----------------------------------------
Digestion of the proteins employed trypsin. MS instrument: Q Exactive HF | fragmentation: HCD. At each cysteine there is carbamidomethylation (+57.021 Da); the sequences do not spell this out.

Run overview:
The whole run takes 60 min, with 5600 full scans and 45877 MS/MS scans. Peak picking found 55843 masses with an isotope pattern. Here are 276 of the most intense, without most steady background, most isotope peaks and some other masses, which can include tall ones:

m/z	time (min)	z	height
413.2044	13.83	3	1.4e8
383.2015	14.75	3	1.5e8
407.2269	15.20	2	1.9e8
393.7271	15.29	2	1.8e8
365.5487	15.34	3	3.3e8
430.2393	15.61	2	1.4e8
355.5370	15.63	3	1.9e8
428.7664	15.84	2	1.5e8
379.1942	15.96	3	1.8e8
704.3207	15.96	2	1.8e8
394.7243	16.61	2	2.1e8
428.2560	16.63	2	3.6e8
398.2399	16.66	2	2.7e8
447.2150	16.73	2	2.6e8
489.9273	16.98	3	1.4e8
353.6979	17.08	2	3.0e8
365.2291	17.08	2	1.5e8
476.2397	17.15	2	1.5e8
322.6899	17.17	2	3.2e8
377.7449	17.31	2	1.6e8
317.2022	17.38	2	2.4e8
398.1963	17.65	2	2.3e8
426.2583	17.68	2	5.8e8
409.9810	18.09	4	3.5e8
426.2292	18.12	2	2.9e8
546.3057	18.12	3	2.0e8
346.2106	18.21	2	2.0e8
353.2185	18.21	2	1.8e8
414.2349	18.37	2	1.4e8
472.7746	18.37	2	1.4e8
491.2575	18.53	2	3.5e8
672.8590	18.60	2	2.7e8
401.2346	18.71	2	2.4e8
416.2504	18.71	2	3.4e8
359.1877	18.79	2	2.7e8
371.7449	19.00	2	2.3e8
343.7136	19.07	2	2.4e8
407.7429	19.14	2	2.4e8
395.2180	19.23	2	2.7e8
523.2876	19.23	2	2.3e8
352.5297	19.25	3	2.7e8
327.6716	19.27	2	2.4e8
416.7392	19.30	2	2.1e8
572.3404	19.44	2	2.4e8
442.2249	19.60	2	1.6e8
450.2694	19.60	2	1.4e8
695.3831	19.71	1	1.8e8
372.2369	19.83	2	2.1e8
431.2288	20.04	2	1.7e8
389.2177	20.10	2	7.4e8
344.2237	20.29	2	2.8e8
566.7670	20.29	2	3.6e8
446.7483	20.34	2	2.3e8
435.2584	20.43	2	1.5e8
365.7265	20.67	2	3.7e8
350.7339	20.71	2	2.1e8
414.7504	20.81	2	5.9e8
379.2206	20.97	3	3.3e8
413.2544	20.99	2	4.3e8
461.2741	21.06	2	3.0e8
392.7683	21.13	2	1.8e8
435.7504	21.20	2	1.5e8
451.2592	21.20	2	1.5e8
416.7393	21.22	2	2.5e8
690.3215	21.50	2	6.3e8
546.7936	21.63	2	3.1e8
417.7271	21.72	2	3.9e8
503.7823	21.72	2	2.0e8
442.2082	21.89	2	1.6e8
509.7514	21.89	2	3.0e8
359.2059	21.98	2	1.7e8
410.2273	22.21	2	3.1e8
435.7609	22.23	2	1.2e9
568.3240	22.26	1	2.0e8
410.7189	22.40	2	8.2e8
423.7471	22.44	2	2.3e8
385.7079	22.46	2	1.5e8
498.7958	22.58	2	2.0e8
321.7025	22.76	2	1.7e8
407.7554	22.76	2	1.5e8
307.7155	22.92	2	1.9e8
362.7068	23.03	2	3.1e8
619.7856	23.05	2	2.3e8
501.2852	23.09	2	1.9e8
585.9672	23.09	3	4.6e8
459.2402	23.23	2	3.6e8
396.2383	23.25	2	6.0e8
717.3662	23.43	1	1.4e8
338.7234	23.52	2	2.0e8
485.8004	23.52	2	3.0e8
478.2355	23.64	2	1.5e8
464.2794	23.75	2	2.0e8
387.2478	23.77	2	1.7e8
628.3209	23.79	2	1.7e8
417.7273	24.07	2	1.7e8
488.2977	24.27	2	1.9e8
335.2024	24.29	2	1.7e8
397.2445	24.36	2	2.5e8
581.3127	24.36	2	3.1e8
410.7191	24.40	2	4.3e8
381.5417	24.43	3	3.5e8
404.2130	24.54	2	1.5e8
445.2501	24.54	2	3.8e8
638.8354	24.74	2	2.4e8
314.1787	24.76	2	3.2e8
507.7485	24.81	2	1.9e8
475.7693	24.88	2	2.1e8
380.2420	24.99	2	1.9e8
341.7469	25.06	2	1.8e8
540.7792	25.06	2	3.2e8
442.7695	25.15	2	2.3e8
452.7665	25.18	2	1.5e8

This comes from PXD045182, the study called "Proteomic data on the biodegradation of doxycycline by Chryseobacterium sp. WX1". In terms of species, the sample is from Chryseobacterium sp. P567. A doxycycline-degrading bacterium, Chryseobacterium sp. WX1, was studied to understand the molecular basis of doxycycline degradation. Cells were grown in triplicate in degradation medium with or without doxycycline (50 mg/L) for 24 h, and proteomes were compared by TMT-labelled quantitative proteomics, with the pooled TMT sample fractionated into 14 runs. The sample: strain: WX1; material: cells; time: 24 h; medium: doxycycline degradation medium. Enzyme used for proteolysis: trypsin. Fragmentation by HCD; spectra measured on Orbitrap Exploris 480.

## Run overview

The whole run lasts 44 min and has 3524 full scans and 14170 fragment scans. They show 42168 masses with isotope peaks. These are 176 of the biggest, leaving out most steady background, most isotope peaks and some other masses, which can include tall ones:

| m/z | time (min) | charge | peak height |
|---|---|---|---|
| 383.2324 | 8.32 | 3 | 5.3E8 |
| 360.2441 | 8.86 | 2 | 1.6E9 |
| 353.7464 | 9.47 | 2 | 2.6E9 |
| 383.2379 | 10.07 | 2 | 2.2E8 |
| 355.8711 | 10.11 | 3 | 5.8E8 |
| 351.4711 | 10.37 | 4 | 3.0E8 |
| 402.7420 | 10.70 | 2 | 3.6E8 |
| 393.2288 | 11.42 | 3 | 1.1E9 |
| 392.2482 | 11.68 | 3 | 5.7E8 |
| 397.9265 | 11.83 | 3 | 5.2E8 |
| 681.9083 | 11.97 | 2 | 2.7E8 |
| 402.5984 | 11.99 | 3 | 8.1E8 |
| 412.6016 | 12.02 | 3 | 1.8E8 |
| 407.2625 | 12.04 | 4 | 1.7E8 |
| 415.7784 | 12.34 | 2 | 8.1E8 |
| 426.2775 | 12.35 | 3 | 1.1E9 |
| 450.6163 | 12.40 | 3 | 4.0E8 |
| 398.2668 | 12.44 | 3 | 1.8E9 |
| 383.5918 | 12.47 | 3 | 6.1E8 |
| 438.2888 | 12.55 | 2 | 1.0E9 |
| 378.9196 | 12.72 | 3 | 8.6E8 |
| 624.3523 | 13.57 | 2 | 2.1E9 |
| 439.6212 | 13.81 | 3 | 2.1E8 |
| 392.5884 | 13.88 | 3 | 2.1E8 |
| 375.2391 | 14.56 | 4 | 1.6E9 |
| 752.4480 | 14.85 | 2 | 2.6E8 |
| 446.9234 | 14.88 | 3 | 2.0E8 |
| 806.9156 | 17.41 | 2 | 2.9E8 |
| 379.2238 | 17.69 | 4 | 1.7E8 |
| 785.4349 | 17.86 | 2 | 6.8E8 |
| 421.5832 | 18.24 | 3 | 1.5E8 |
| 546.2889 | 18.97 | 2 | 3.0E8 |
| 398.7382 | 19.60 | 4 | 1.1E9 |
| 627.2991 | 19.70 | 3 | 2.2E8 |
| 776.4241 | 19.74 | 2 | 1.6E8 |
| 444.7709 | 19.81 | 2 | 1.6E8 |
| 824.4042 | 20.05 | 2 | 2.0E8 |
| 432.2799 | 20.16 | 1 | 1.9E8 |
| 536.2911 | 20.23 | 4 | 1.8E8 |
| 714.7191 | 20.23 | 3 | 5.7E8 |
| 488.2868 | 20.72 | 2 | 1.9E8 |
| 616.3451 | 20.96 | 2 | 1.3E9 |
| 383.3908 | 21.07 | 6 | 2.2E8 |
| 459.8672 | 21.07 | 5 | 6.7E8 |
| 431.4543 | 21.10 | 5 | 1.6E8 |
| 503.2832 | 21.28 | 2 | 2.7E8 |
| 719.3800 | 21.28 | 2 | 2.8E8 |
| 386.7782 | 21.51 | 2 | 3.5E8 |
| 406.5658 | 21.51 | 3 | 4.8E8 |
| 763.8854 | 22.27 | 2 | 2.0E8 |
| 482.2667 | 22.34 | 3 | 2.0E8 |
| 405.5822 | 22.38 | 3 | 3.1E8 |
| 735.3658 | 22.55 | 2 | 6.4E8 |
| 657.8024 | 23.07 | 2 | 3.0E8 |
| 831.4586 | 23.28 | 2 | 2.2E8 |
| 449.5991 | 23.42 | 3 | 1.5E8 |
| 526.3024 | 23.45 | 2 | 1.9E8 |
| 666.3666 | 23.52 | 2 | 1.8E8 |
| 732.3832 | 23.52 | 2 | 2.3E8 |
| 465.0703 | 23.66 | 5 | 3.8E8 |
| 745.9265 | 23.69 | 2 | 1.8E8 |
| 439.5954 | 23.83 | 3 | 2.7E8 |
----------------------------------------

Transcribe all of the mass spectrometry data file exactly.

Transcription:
Digestion of the proteins employed trypsin. MS instrument: Q Exactive HF | fragmentation: HCD. At each cysteine there is carbamidomethylation (+57.021 Da); the sequences do not spell this out.

Run overview:
The whole run takes 60 min, with 5600 full scans and 45877 MS/MS scans. Peak picking found 55843 masses with an isotope pattern. Here are 276 of the most intense, without most steady background, most isotope peaks and some other masses, which can include tall ones:

m/z	time (min)	z	height
413.2044	13.83	3	1.4e8
383.2015	14.75	3	1.5e8
407.2269	15.20	2	1.9e8
393.7271	15.29	2	1.8e8
365.5487	15.34	3	3.3e8
430.2393	15.61	2	1.4e8
355.5370	15.63	3	1.9e8
428.7664	15.84	2	1.5e8
379.1942	15.96	3	1.8e8
704.3207	15.96	2	1.8e8
394.7243	16.61	2	2.1e8
428.2560	16.63	2	3.6e8
398.2399	16.66	2	2.7e8
447.2150	16.73	2	2.6e8
489.9273	16.98	3	1.4e8
353.6979	17.08	2	3.0e8
365.2291	17.08	2	1.5e8
476.2397	17.15	2	1.5e8
322.6899	17.17	2	3.2e8
377.7449	17.31	2	1.6e8
317.2022	17.38	2	2.4e8
398.1963	17.65	2	2.3e8
426.2583	17.68	2	5.8e8
409.9810	18.09	4	3.5e8
426.2292	18.12	2	2.9e8
546.3057	18.12	3	2.0e8
346.2106	18.21	2	2.0e8
353.2185	18.21	2	1.8e8
414.2349	18.37	2	1.4e8
472.7746	18.37	2	1.4e8
491.2575	18.53	2	3.5e8
672.8590	18.60	2	2.7e8
401.2346	18.71	2	2.4e8
416.2504	18.71	2	3.4e8
359.1877	18.79	2	2.7e8
371.7449	19.00	2	2.3e8
343.7136	19.07	2	2.4e8
407.7429	19.14	2	2.4e8
395.2180	19.23	2	2.7e8
523.2876	19.23	2	2.3e8
352.5297	19.25	3	2.7e8
327.6716	19.27	2	2.4e8
416.7392	19.30	2	2.1e8
572.3404	19.44	2	2.4e8
442.2249	19.60	2	1.6e8
450.2694	19.60	2	1.4e8
695.3831	19.71	1	1.8e8
372.2369	19.83	2	2.1e8
431.2288	20.04	2	1.7e8
389.2177	20.10	2	7.4e8
344.2237	20.29	2	2.8e8
566.7670	20.29	2	3.6e8
446.7483	20.34	2	2.3e8
435.2584	20.43	2	1.5e8
365.7265	20.67	2	3.7e8
350.7339	20.71	2	2.1e8
414.7504	20.81	2	5.9e8
379.2206	20.97	3	3.3e8
413.2544	20.99	2	4.3e8
461.2741	21.06	2	3.0e8
392.7683	21.13	2	1.8e8
435.7504	21.20	2	1.5e8
451.2592	21.20	2	1.5e8
416.7393	21.22	2	2.5e8
690.3215	21.50	2	6.3e8
546.7936	21.63	2	3.1e8
417.7271	21.72	2	3.9e8
503.7823	21.72	2	2.0e8
442.2082	21.89	2	1.6e8
509.7514	21.89	2	3.0e8
359.2059	21.98	2	1.7e8
410.2273	22.21	2	3.1e8
435.7609	22.23	2	1.2e9
568.3240	22.26	1	2.0e8
410.7189	22.40	2	8.2e8
423.7471	22.44	2	2.3e8
385.7079	22.46	2	1.5e8
498.7958	22.58	2	2.0e8
321.7025	22.76	2	1.7e8
407.7554	22.76	2	1.5e8
307.7155	22.92	2	1.9e8
362.7068	23.03	2	3.1e8
619.7856	23.05	2	2.3e8
501.2852	23.09	2	1.9e8
585.9672	23.09	3	4.6e8
459.2402	23.23	2	3.6e8
396.2383	23.25	2	6.0e8
717.3662	23.43	1	1.4e8
338.7234	23.52	2	2.0e8
485.8004	23.52	2	3.0e8
478.2355	23.64	2	1.5e8
464.2794	23.75	2	2.0e8
387.2478	23.77	2	1.7e8
628.3209	23.79	2	1.7e8
417.7273	24.07	2	1.7e8
488.2977	24.27	2	1.9e8
335.2024	24.29	2	1.7e8
397.2445	24.36	2	2.5e8
581.3127	24.36	2	3.1e8
410.7191	24.40	2	4.3e8
381.5417	24.43	3	3.5e8
404.2130	24.54	2	1.5e8
445.2501	24.54	2	3.8e8
638.8354	24.74	2	2.4e8
314.1787	24.76	2	3.2e8
507.7485	24.81	2	1.9e8
475.7693	24.88	2	2.1e8
380.2420	24.99	2	1.9e8
341.7469	25.06	2	1.8e8
540.7792	25.06	2	3.2e8
442.7695	25.15	2	2.3e8
452.7665	25.18	2	1.5e8

This comes from PXD045182, the study called "Proteomic data on the biodegradation of doxycycline by Chryseobacterium sp. WX1". In terms of species, the sample is from Chryseobacterium sp. P567. A doxycycline-degrading bacterium, Chryseobacterium sp. WX1, was studied to understand the molecular basis of doxycycline degradation. Cells were grown in triplicate in degradation medium with or without doxycycline (50 mg/L) for 24 h, and proteomes were compared by TMT-labelled quantitative proteomics, with the pooled TMT sample fractionated into 14 runs. The sample: strain: WX1; material: cells; time: 24 h; medium: doxycycline degradation medium. Enzyme used for proteolysis: trypsin. Fragmentation by HCD; spectra measured on Orbitrap Exploris 480.

## Run overview

The whole run lasts 44 min and has 3524 full scans and 14170 fragment scans. They show 42168 masses with isotope peaks. These are 176 of the biggest, leaving out most steady background, most isotope peaks and some other masses, which can include tall ones:

| m/z | time (min) | charge | peak height |
|---|---|---|---|
| 383.2324 | 8.32 | 3 | 5.3E8 |
| 360.2441 | 8.86 | 2 | 1.6E9 |
| 353.7464 | 9.47 | 2 | 2.6E9 |
| 383.2379 | 10.07 | 2 | 2.2E8 |
| 355.8711 | 10.11 | 3 | 5.8E8 |
| 351.4711 | 10.37 | 4 | 3.0E8 |
| 402.7420 | 10.70 | 2 | 3.6E8 |
| 393.2288 | 11.42 | 3 | 1.1E9 |
| 392.2482 | 11.68 | 3 | 5.7E8 |
| 397.9265 | 11.83 | 3 | 5.2E8 |
| 681.9083 | 11.97 | 2 | 2.7E8 |
| 402.5984 | 11.99 | 3 | 8.1E8 |
| 412.6016 | 12.02 | 3 | 1.8E8 |
| 407.2625 | 12.04 | 4 | 1.7E8 |
| 415.7784 | 12.34 | 2 | 8.1E8 |
| 426.2775 | 12.35 | 3 | 1.1E9 |
| 450.6163 | 12.40 | 3 | 4.0E8 |
| 398.2668 | 12.44 | 3 | 1.8E9 |
| 383.5918 | 12.47 | 3 | 6.1E8 |
| 438.2888 | 12.55 | 2 | 1.0E9 |
| 378.9196 | 12.72 | 3 | 8.6E8 |
| 624.3523 | 13.57 | 2 | 2.1E9 |
| 439.6212 | 13.81 | 3 | 2.1E8 |
| 392.5884 | 13.88 | 3 | 2.1E8 |
| 375.2391 | 14.56 | 4 | 1.6E9 |
| 752.4480 | 14.85 | 2 | 2.6E8 |
| 446.9234 | 14.88 | 3 | 2.0E8 |
| 806.9156 | 17.41 | 2 | 2.9E8 |
| 379.2238 | 17.69 | 4 | 1.7E8 |
| 785.4349 | 17.86 | 2 | 6.8E8 |
| 421.5832 | 18.24 | 3 | 1.5E8 |
| 546.2889 | 18.97 | 2 | 3.0E8 |
| 398.7382 | 19.60 | 4 | 1.1E9 |
| 627.2991 | 19.70 | 3 | 2.2E8 |
| 776.4241 | 19.74 | 2 | 1.6E8 |
| 444.7709 | 19.81 | 2 | 1.6E8 |
| 824.4042 | 20.05 | 2 | 2.0E8 |
| 432.2799 | 20.16 | 1 | 1.9E8 |
| 536.2911 | 20.23 | 4 | 1.8E8 |
| 714.7191 | 20.23 | 3 | 5.7E8 |
| 488.2868 | 20.72 | 2 | 1.9E8 |
| 616.3451 | 20.96 | 2 | 1.3E9 |
| 383.3908 | 21.07 | 6 | 2.2E8 |
| 459.8672 | 21.07 | 5 | 6.7E8 |
| 431.4543 | 21.10 | 5 | 1.6E8 |
| 503.2832 | 21.28 | 2 | 2.7E8 |
| 719.3800 | 21.28 | 2 | 2.8E8 |
| 386.7782 | 21.51 | 2 | 3.5E8 |
| 406.5658 | 21.51 | 3 | 4.8E8 |
| 763.8854 | 22.27 | 2 | 2.0E8 |
| 482.2667 | 22.34 | 3 | 2.0E8 |
| 405.5822 | 22.38 | 3 | 3.1E8 |
| 735.3658 | 22.55 | 2 | 6.4E8 |
| 657.8024 | 23.07 | 2 | 3.0E8 |
| 831.4586 | 23.28 | 2 | 2.2E8 |
| 449.5991 | 23.42 | 3 | 1.5E8 |
| 526.3024 | 23.45 | 2 | 1.9E8 |
| 666.3666 | 23.52 | 2 | 1.8E8 |
| 732.3832 | 23.52 | 2 | 2.3E8 |
| 465.0703 | 23.66 | 5 | 3.8E8 |
| 745.9265 | 23.69 | 2 | 1.8E8 |
| 439.5954 | 23.83 | 3 | 2.7E8 |